Planting new ideas
Edible garden tour inspires local enthusiasts to grow organic
Avid backyard gardener Jake Hartinger meanders within the waist-high green forest that sits prominently in the center of his Palo Alto backyard. He reaches inside one of his Sun Gold tomato plants and pulls out two yellow, marble-sized fruits, rinses them under a hose, and pops one into his mouth.
"This is my family's favorite tomato," he said. "My kids come out and eat these. They forage and eat as many as they can find."
Hartinger's edible garden will be one of 10 featured in the fifth annual Edible Landscaping Tour on Saturday, July 23, presented by Common Ground Organic Garden Supply and Education Center and more than two dozen community partners. This year's tour will showcase the most physically broad array of gardens to date, including gardens from Palo Alto, Los Altos, Mountain View and Menlo Park.
The popular tour annually brings together around 250 local gardening enthusiasts for a tour of organic, sustainable gardens in the area, from which participants can draw inspiration and ideas for their own gardening.
"It's so great to share it with the community so that they can see: This is approachable," said Patricia Becker, center manager at Common Ground. "There's not just one way to do it. There's many ways they can do it. It's just an exploration and an adventure and fun!"
Hartinger's adventure involves growing more than two dozen different types of plants year-round. As he walks around the garden's border of stepping-stones and wooden planks, he points out cucumbers, peppers, chard, squash, beans, eggplant, four varieties of sunflowers and 15 types of tomatoes. His garden also boasts seven fruit trees — oranges, lemons, figs and apples — and herbs such as basil, rosemary and thyme.
"Most people have really well-defined beds," Hartinger said, motioning to a small, stand-alone corner spot where his bean plants grow. "But I change the paths and change where I grow things. ... I like to make different pathways every year."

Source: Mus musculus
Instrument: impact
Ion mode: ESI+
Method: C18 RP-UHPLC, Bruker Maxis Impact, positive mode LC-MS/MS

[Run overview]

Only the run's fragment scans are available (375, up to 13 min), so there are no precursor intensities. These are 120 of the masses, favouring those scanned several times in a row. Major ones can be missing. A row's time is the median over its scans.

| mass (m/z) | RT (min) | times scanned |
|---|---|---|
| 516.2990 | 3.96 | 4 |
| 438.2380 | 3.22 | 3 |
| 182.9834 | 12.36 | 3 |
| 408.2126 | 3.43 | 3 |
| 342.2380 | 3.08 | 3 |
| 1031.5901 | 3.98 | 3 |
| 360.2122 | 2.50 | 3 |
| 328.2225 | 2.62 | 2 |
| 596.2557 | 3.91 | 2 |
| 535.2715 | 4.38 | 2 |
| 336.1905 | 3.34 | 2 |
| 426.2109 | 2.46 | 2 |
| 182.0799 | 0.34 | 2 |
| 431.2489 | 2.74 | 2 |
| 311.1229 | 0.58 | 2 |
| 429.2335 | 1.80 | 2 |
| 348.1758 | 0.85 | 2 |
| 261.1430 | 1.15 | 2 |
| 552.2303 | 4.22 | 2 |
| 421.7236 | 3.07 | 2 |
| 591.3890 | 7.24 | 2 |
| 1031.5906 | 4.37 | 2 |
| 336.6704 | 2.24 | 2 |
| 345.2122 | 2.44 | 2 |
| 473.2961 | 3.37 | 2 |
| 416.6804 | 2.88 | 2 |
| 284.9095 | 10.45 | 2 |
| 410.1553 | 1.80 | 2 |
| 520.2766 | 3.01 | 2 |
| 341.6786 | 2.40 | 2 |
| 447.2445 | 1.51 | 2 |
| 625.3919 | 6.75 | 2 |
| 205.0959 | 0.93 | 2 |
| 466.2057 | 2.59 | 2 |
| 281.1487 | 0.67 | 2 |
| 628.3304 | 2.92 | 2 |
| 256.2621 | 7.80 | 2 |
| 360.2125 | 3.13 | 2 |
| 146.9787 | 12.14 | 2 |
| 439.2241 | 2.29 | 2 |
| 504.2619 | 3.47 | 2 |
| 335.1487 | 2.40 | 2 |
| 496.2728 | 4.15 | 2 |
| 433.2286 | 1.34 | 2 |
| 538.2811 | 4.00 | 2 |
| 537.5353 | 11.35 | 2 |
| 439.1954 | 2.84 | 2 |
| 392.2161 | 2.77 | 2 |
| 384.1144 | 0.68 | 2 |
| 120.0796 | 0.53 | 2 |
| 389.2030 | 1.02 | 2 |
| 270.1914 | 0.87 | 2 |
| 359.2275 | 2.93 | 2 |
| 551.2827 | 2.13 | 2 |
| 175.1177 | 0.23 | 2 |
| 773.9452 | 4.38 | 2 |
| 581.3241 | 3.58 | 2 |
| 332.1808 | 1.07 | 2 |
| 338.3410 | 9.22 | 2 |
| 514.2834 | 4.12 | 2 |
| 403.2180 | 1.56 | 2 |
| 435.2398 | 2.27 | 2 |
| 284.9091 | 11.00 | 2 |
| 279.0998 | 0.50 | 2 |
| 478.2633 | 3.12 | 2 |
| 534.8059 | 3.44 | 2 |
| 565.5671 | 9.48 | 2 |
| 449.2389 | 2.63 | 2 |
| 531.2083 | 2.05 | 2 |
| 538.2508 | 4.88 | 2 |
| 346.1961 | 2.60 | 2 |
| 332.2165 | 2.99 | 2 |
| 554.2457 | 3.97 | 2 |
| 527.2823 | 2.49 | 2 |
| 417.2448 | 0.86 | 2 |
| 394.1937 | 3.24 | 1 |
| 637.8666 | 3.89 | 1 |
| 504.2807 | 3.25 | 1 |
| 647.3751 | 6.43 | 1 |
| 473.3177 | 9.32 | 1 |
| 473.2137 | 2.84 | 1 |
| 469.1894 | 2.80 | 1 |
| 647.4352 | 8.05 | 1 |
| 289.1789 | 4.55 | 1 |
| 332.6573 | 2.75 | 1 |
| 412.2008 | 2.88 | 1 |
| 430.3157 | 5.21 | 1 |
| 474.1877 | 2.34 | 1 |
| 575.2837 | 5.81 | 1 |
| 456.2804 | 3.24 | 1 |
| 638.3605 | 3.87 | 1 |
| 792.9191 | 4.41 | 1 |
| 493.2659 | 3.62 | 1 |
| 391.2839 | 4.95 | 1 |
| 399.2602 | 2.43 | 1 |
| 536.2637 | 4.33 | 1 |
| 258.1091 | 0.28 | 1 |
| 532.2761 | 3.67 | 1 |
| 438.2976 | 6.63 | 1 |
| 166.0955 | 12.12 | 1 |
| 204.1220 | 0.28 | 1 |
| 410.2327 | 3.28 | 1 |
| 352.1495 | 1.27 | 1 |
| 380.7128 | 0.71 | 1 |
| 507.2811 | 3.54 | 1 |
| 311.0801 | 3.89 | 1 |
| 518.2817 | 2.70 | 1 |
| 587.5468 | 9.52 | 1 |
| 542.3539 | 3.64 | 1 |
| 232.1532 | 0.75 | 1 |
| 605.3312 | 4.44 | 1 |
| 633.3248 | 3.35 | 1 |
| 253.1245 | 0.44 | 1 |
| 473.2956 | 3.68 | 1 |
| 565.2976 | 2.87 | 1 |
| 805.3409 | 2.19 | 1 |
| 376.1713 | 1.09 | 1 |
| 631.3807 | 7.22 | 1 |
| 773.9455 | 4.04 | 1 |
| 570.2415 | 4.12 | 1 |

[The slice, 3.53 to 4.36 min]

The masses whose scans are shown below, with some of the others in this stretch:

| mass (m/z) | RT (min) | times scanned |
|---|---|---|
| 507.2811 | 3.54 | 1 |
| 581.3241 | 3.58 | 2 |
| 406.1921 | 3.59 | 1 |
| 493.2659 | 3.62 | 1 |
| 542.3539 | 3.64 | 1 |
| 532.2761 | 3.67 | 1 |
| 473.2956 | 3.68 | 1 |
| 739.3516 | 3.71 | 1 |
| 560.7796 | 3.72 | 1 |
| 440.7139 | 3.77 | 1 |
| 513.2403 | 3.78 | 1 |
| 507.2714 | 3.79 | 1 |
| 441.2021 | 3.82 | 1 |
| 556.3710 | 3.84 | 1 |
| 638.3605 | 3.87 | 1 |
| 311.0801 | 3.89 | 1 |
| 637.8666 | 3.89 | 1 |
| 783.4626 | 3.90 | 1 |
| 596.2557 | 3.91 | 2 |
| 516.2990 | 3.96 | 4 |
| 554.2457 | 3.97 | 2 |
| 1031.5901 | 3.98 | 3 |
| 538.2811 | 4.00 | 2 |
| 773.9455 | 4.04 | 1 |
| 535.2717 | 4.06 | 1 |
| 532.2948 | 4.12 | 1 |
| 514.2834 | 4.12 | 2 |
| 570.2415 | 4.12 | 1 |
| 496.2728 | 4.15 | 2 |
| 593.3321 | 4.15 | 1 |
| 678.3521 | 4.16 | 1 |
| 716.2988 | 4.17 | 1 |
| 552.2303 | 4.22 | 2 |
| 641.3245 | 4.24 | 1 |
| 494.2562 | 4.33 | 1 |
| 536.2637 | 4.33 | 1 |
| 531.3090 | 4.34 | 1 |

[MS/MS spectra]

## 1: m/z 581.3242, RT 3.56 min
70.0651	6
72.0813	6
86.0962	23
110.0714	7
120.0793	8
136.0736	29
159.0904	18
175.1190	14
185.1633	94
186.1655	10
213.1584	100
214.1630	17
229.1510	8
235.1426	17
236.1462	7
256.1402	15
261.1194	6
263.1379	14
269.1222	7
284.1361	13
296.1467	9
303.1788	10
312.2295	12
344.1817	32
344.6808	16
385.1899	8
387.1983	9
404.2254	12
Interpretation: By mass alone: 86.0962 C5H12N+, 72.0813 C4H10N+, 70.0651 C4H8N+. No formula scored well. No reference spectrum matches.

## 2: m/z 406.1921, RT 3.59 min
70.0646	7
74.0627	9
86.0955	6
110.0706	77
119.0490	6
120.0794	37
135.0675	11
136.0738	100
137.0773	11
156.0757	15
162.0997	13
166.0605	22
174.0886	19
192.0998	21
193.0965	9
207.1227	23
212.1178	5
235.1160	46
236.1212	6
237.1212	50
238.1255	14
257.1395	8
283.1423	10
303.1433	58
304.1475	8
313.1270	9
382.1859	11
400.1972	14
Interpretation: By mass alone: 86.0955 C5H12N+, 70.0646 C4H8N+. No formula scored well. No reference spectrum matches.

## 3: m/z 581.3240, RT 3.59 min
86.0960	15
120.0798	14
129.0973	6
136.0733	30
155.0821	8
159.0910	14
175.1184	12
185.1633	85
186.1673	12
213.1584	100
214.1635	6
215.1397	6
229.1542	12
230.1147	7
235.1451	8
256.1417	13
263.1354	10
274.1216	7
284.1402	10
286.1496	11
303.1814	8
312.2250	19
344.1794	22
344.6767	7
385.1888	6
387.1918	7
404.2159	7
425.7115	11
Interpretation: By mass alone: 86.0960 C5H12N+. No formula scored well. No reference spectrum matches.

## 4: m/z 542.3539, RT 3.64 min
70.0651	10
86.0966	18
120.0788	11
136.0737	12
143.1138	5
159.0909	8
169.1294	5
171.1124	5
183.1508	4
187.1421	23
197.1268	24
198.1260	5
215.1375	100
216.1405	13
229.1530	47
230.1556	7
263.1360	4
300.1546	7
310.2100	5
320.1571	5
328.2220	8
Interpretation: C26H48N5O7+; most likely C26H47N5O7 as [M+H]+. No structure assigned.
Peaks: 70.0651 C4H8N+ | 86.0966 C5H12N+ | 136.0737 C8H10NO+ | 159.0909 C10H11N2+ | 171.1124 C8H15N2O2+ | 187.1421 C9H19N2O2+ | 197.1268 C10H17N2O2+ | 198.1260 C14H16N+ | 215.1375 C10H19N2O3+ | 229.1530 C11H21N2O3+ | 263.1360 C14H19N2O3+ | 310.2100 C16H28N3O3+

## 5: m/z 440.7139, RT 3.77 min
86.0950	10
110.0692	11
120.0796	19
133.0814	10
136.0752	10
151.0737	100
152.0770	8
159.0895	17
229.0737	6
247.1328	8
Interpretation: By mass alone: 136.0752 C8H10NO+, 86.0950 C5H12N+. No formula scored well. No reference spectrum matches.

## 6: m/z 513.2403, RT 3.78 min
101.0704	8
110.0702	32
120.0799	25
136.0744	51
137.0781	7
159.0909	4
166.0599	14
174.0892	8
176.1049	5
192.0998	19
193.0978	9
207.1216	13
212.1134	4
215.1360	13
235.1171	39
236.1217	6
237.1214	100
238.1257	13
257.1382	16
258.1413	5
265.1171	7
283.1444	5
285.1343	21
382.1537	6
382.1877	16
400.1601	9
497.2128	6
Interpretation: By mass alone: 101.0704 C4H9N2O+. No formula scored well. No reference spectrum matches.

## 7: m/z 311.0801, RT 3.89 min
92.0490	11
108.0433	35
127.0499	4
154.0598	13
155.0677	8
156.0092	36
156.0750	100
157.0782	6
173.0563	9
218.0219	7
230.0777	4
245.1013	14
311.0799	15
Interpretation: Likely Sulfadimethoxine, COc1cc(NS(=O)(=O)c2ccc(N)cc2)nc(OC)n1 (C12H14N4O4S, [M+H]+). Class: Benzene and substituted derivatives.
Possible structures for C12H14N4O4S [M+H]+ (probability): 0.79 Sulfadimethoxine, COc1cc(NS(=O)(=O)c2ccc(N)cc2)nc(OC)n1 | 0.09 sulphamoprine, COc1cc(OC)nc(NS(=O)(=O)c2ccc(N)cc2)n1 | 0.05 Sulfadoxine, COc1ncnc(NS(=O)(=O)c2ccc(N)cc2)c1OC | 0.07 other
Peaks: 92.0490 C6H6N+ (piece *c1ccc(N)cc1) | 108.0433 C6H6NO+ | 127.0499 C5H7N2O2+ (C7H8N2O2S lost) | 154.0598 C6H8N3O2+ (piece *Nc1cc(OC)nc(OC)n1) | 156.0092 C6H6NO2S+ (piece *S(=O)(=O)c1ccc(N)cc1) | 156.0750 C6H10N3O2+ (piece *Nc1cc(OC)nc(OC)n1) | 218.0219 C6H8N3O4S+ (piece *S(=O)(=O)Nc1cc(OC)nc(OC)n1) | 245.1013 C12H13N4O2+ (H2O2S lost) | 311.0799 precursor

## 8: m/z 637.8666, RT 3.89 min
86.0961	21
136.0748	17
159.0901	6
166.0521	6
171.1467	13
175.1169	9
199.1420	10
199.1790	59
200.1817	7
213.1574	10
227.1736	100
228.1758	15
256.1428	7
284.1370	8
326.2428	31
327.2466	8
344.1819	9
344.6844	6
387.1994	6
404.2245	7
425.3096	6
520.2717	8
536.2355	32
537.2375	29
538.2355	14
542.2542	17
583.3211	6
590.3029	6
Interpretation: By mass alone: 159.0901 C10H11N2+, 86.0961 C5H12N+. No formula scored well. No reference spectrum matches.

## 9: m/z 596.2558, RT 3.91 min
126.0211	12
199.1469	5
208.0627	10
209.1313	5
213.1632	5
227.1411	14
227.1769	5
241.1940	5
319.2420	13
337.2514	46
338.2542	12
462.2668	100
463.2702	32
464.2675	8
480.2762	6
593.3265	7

Hartinger's green thumb sprouted in high school when he enrolled in an organic gardening class. The subject immediately sparked his interest.
"It's just relaxing and kind of fun," said Hartinger, who works professionally as a consultant at Cisco.
He was unable to begin large-scale gardening until he and his wife Amy moved into their Barron Park home nearly 20 years ago. The couple chose this house mainly for its large backyard and gardening potential.
"Or I did anyway," Hartinger said, laughing. His wife and three children are mainly "harvesters," he said, while he does the dirty work.
Literally. Hartinger picks up a shovel and thrusts it deep into the dark garden soil until the long spade disappears. The soil bounces slightly. When the shovel is removed, dirt falls off the spade with the delicacy of cotton fluff.
By contrast, "this is the soil of Palo Alto," Hartinger said. He stabs an adjacent dirt patch, and the soil merely dents a few inches.
Hartinger attributes the vast difference to double digging, a technique he learned in a course at Common Ground. This aeration process involves digging two shovel-lengths deep to prepare the soil for planting, he said.
"The most important thing to grow vegetables is to have plenty of air for the roots," he said.
He also maintains a compost bin layered with "dirt, food scraps, green matter and straw," which he mixes and re-layers about once a month. His family contributes enthusiastically to the stockpile, he said. Today, the top layer is decorated with bright lemon and orange peels and white-larvae-spotted dirt.
Compost and double-digging, Hartinger said, are the keys to a successful home garden. Maintaining these practices means he only spends about four hours per week on his garden, he said.
"I consider myself a lazier gardener," he said. "The soil is so nice now that I can almost plant things anytime I want to, without even doing work."
Often, his vegetables even plant themselves. His homemade, organic compost is not sterilized, so any discarded seeds are re-scattered across the ground when he lays down a new layer of compost.
"See, that's a 'volunteer' potato right there," Hartinger said, pulling the fist-sized vegetable out from beneath the wooden pathway. "I don't know how that got there."
The composition of the garden is always changing, Hartinger said. The newest addition, chickens, arrived six months ago as a birthday present for his youngest daughter. Currently, he is growing radishes in a wooden flat and plans to transplant them in a couple of weeks.
"I bought a food dehydrator this year, too," Hartinger said. "I'm going to try and dehydrate some of the vegetables." He hopes to preserve zucchini, apricots, apples, squash and carrots for use in soups and stews.
Hartinger hopes his fellow Palo Altans will try gardening. "I think everybody should grow something," he said. "It's not that hard, and it's so rewarding to be able to just go out and grab food from your yard."
What: Edible Landscaping Tour
When: Saturday July 23, 11 a.m. to 4 p.m.
Where: 10 gardens in Palo Alto and surrounding areas, beginning at Common Ground, 559 College Ave., Palo Alto
Cost: $35. Register at Common Ground or online.
Info: commongroundinpaloalto.org or call 650-493-6072
Editorial Intern Casey Moore can be reached at firstname.lastname@example.org.